BOOK REVIEW: The Seven Necessary Sins for Women and Girls by Mona Eltahawy

Mona Eltahawy doesn’t do subtlety. From page 1, it’s evident that you’re not reading the tentative words of a subservient woman. She’s not polite, she’s not concerned about upholding ideals of femininity or decorum, and she honestly doesn’t give a fuck about what people think. The woman is loud and proud, out to destroy the patriarchy and will accept absolutely no excuses or compromises in the process. What. A. Babe💕

The gospel, according to Eltahawy, is seven necessary sins: anger, attention, profanity, ambition, power, violence, and lust. She wants readers to take what is rightfully theirs and refuse to bend and budge under the thumb of patriarchal oppression. This book is geared towards the young, undoubtedly. Those with the fresh fire in their bellies, yet to be totally tarnished or indoctrinated by patriarchal systems. Even a few years shy of 30, I feel as though it will take me a long time to unlearn a lot of the problematic behaviours and attitudes I’ve picked up in life so far, and that’s coming from somebody who is generally self-aware and has been reading feminist texts since childhood… So take from that, what you will.

I have fallen a little in love with the idea of Eltahawy. She is the kind of woman who has fully realised herself and works tirelessly to use her voice for the benefit for those who can’t speak for themselves. What I especially appreciate about her stance is how fiercely she advocates for queer and minority communities, and how articulately she explains that we have a duty to be allies in the collective fight against patriarchy as opposed to fractured groups, vested against one another.

The Seven Necessary Sins for Women and Girls is written beautifully and each chapter packs a powerful punch. Any woman can rant about both micro-aggressive and explicit instances of misogyny they encounter on a daily basis- there’s nothing, unfortunately, remotely remarkable about that. Eltahawy, however, has mastered the art of her craft as a writer, balancing the intimate recollections of her personal experience with scathing and astute social commentary.

The Seven Necessary Sins for Women and Girls is part-journal and part-journalistic scrapbook, emotive and all the while, educational. Eltahawy probes at current affairs and examines the way that the patriarchy affects women, ethnic minorities, queers and gender non-conforming individuals across the globe. She looks at intersectionality, cultural differences, the way that religion reinforces patriarchal dominance and the counterproductive rise of foot-soldiers of the patriarchy. For instance, when looking at recent years, she considers why white women turned up in droves to vote for the openly misogynistic Donald Trump as the leader of the free world.

She makes solid argument after argument, never running out of steam and drawing upon an endless back-catalogue of historical evidence. She also draws upon the impact of radical acts by spunky feminist, queer and race activists across the globe, celebrating the ways they’ve disturbed the peace and made a ripple of change.

Truthfully, parts of the book made me extremely uncomfortable. Whilst reading about Eltahawy’s unflinching and often violent responses to misogyny, I was forced to examine myself and the many occasions I have tolerated disrespect and misogyny for fear of disrupting the status quo or inconveniencing others. I felt like a hypocrite while reading and found myself feeling deeply ashamed of my subservience. So often I have made myself smaller so as not to take up space I have felt I’m not entitled to, but why? Why have I tried to sympathise with my oppressor, to justify their nonsensical and violent acts of misogyny or racism? Why have I changed the way I dress or speak, to satisfy somebody else’s preferences?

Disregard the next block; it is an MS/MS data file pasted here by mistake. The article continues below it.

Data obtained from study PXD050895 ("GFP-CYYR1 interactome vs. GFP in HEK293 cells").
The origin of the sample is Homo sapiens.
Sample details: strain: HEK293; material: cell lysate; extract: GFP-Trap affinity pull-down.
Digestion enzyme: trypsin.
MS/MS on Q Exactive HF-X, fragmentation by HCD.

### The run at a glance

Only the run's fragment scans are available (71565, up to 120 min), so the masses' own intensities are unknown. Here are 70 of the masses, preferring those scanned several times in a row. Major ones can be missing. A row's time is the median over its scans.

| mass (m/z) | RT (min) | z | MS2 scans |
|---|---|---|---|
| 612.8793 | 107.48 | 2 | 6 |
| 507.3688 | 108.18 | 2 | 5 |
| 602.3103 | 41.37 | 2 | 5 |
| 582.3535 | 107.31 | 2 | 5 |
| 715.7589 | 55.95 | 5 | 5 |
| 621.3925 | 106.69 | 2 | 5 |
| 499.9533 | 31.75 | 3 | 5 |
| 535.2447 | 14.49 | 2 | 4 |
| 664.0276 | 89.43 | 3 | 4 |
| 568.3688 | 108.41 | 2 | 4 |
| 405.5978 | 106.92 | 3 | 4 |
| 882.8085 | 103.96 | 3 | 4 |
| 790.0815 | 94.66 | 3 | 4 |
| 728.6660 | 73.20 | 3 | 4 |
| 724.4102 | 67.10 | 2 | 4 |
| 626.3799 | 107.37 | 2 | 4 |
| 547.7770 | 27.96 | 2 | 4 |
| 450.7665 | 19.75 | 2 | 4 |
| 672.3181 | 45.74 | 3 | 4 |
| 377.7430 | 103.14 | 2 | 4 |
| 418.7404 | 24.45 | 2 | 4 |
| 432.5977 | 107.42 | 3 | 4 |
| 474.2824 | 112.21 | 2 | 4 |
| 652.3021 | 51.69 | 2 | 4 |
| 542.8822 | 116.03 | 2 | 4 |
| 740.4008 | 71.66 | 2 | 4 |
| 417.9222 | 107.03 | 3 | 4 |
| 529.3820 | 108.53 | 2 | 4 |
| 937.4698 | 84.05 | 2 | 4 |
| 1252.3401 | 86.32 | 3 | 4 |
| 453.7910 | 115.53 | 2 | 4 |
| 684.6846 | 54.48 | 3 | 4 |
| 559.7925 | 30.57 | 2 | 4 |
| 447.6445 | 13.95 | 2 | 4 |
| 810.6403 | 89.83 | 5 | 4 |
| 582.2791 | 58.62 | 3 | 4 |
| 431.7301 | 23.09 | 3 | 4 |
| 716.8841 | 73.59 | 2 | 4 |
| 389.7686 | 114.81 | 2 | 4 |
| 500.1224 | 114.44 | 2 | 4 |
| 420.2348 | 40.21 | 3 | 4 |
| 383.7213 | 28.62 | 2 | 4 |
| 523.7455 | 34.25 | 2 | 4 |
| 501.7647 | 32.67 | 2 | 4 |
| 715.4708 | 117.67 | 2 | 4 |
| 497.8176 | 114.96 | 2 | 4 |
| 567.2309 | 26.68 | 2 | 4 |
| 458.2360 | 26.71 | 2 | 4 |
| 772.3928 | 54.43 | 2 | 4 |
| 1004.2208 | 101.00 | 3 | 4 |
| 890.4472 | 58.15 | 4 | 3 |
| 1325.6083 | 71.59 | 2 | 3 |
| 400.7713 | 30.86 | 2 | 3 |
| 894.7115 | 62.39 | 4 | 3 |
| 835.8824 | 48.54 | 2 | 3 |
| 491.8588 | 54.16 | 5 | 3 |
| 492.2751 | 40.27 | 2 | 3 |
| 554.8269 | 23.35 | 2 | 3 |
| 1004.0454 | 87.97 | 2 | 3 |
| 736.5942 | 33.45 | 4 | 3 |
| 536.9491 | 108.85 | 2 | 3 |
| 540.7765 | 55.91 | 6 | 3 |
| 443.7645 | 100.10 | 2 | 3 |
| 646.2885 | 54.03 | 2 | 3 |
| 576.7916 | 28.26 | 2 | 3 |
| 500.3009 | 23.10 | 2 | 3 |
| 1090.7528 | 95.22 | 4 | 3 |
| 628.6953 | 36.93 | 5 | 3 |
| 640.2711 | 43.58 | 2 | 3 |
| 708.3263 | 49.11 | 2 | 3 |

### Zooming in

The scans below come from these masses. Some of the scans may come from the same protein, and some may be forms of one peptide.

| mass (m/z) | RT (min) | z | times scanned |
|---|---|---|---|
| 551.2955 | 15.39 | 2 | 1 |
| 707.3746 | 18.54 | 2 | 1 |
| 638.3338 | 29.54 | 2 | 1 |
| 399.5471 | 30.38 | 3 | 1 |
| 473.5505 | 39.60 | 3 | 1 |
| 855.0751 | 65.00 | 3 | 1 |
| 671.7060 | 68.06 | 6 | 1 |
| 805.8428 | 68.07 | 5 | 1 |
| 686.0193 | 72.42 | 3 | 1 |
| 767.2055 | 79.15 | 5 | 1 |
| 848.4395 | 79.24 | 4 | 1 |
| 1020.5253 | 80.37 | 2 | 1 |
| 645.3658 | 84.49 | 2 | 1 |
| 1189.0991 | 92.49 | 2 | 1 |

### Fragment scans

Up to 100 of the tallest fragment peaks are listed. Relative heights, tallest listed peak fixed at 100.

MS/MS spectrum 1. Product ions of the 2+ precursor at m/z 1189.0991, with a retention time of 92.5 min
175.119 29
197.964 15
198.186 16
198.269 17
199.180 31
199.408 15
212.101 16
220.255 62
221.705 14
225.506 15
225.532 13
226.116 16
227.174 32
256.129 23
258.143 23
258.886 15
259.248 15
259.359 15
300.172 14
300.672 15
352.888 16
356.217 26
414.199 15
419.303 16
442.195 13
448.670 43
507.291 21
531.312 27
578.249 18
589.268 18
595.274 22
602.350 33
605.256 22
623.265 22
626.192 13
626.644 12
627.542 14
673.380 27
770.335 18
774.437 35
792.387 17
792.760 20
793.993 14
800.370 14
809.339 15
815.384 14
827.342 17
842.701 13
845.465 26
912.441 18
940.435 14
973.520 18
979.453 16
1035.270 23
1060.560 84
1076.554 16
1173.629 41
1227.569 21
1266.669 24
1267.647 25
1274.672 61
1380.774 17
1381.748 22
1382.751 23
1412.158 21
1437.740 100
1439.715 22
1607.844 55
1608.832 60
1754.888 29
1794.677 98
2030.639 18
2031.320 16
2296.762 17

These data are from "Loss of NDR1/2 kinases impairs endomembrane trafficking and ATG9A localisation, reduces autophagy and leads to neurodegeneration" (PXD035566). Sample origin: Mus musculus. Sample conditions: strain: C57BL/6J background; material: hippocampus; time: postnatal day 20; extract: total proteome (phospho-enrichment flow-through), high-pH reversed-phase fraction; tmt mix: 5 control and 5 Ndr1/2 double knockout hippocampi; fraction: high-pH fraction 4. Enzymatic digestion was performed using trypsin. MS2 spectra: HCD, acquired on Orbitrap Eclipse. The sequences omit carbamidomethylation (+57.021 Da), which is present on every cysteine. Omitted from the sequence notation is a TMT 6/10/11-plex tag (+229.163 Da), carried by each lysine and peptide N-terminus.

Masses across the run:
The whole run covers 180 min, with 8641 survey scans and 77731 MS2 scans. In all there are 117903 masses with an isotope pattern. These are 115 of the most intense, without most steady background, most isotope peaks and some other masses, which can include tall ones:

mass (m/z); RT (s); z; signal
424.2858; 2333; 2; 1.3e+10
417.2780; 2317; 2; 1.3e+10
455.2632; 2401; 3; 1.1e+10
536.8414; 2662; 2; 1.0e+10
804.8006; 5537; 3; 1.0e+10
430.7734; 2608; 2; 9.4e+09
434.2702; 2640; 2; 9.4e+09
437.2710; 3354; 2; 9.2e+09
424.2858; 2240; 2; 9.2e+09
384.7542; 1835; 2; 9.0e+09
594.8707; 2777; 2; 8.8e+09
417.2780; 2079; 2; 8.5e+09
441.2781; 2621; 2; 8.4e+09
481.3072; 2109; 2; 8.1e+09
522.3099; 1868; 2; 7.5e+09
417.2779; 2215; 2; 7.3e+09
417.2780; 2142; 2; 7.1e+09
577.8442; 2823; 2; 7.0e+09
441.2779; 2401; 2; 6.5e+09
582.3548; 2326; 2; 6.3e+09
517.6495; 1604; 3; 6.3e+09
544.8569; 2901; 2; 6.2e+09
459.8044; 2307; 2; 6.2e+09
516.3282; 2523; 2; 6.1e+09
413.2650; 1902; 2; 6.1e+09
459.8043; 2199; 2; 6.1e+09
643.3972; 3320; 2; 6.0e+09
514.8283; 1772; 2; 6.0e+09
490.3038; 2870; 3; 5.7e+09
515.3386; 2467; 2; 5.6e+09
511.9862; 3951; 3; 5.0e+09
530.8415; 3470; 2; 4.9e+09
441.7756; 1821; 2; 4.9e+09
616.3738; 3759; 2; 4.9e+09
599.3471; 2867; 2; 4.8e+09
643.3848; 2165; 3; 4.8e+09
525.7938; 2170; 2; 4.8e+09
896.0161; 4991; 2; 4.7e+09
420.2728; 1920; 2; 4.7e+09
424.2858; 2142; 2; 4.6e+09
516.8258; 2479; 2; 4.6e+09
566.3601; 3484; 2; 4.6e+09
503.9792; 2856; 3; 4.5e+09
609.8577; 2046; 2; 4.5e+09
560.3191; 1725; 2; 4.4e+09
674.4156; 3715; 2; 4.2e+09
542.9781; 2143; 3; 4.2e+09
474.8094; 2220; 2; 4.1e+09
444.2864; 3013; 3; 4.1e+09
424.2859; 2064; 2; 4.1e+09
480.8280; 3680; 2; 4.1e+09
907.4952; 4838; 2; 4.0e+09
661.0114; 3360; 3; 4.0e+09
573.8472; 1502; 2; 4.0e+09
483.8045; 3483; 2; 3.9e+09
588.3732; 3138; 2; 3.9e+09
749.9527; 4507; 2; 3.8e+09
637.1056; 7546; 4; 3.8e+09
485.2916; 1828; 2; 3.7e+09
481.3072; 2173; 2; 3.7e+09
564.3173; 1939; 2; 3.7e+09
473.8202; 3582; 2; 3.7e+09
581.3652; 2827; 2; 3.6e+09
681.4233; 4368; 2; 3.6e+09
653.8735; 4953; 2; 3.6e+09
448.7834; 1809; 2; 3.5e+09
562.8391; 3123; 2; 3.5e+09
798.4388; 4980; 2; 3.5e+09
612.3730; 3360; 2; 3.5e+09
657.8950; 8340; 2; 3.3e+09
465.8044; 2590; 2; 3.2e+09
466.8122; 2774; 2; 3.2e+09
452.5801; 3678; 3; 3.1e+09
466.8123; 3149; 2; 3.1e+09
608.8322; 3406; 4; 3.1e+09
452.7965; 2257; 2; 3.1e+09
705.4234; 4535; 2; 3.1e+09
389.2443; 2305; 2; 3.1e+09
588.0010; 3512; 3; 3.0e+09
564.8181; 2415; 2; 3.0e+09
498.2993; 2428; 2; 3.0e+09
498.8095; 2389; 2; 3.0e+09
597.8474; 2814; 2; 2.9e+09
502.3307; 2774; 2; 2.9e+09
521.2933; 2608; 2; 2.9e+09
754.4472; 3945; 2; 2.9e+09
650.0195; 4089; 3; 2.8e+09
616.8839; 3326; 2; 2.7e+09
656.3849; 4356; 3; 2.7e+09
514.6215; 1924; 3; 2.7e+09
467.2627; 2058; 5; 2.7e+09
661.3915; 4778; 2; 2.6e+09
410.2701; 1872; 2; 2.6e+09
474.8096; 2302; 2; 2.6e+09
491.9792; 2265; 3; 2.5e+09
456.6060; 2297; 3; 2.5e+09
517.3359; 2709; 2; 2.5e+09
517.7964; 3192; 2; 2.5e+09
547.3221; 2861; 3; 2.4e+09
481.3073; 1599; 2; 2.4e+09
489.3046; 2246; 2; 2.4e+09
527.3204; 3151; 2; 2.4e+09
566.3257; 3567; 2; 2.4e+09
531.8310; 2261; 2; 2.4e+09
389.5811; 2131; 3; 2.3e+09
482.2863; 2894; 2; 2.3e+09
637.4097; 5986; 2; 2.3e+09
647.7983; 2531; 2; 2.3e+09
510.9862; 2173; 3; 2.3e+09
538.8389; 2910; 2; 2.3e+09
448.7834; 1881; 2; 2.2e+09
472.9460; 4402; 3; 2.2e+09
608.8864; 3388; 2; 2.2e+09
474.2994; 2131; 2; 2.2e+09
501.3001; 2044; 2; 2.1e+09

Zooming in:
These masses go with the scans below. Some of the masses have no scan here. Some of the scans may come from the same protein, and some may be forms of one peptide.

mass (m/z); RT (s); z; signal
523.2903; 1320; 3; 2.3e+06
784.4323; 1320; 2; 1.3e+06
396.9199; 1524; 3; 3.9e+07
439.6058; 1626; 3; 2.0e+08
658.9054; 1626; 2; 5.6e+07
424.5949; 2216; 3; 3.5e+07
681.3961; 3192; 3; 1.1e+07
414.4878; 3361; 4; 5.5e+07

Though I am very vocal and have risen to confront injustice through the years, even directly calling out/creating dialogue with my abusers as a means of moving on from trauma, I still feel as though I’m on the journey to fully recognising and appreciating myself as a powerful and capable woman. The Seven Necessary Sins for Women and Girls has forced to re-evaluate how I can be a more consistent and empowered woman. How I can show up for myself and, in the process, show up for others.

I wish this book were on the curriculum for young women and girls everywhere, so that they would grow up with the knowledge that they don’t have to grow up feeling as though they’re only entitled to whispering when they’re capable of roaring 👭💫✨

A bookish favourite: Feminists Don’t Wear Pink

Femicide. Domestic abuse. Stalking. Up-skirting. Harassment. These are a few of my least favourite things😠

The ‘F’ word is so polarising in the modern age, with some people dismissing the need for feminism in the wake of cultural developments and others very astutely aware that gender disparities are still rampant and female lives are still undervalued…

What I like about this collection is that it’s not concerned with drudging up critical and theoretical discourse (thank christ, my thesis had enough of that 😩). It’s about everyday womxn and their thoughts/feelings on the term, defined by their experiences of misogyny, sexual violence and gender disparities since youth. It’s real, brutal and often comedic in its exploration of the issues that plague real-life womxn each and every day🙏🏾👏🏾

I love the variety of perspectives in this collection, acknowledging womxn from a plethora of different socioeconomic backgrounds, ages, ethnicities and career paths. There’s essays by recognisable folk such as Evanna Lynch, Keira Knightley, Jameela Jamil & Adwoa Aboah as well as many, many more👭💞

I still flick through the pages for random wisdom and empowerment on bleak days and would definitely recommend to any/all parties! 💜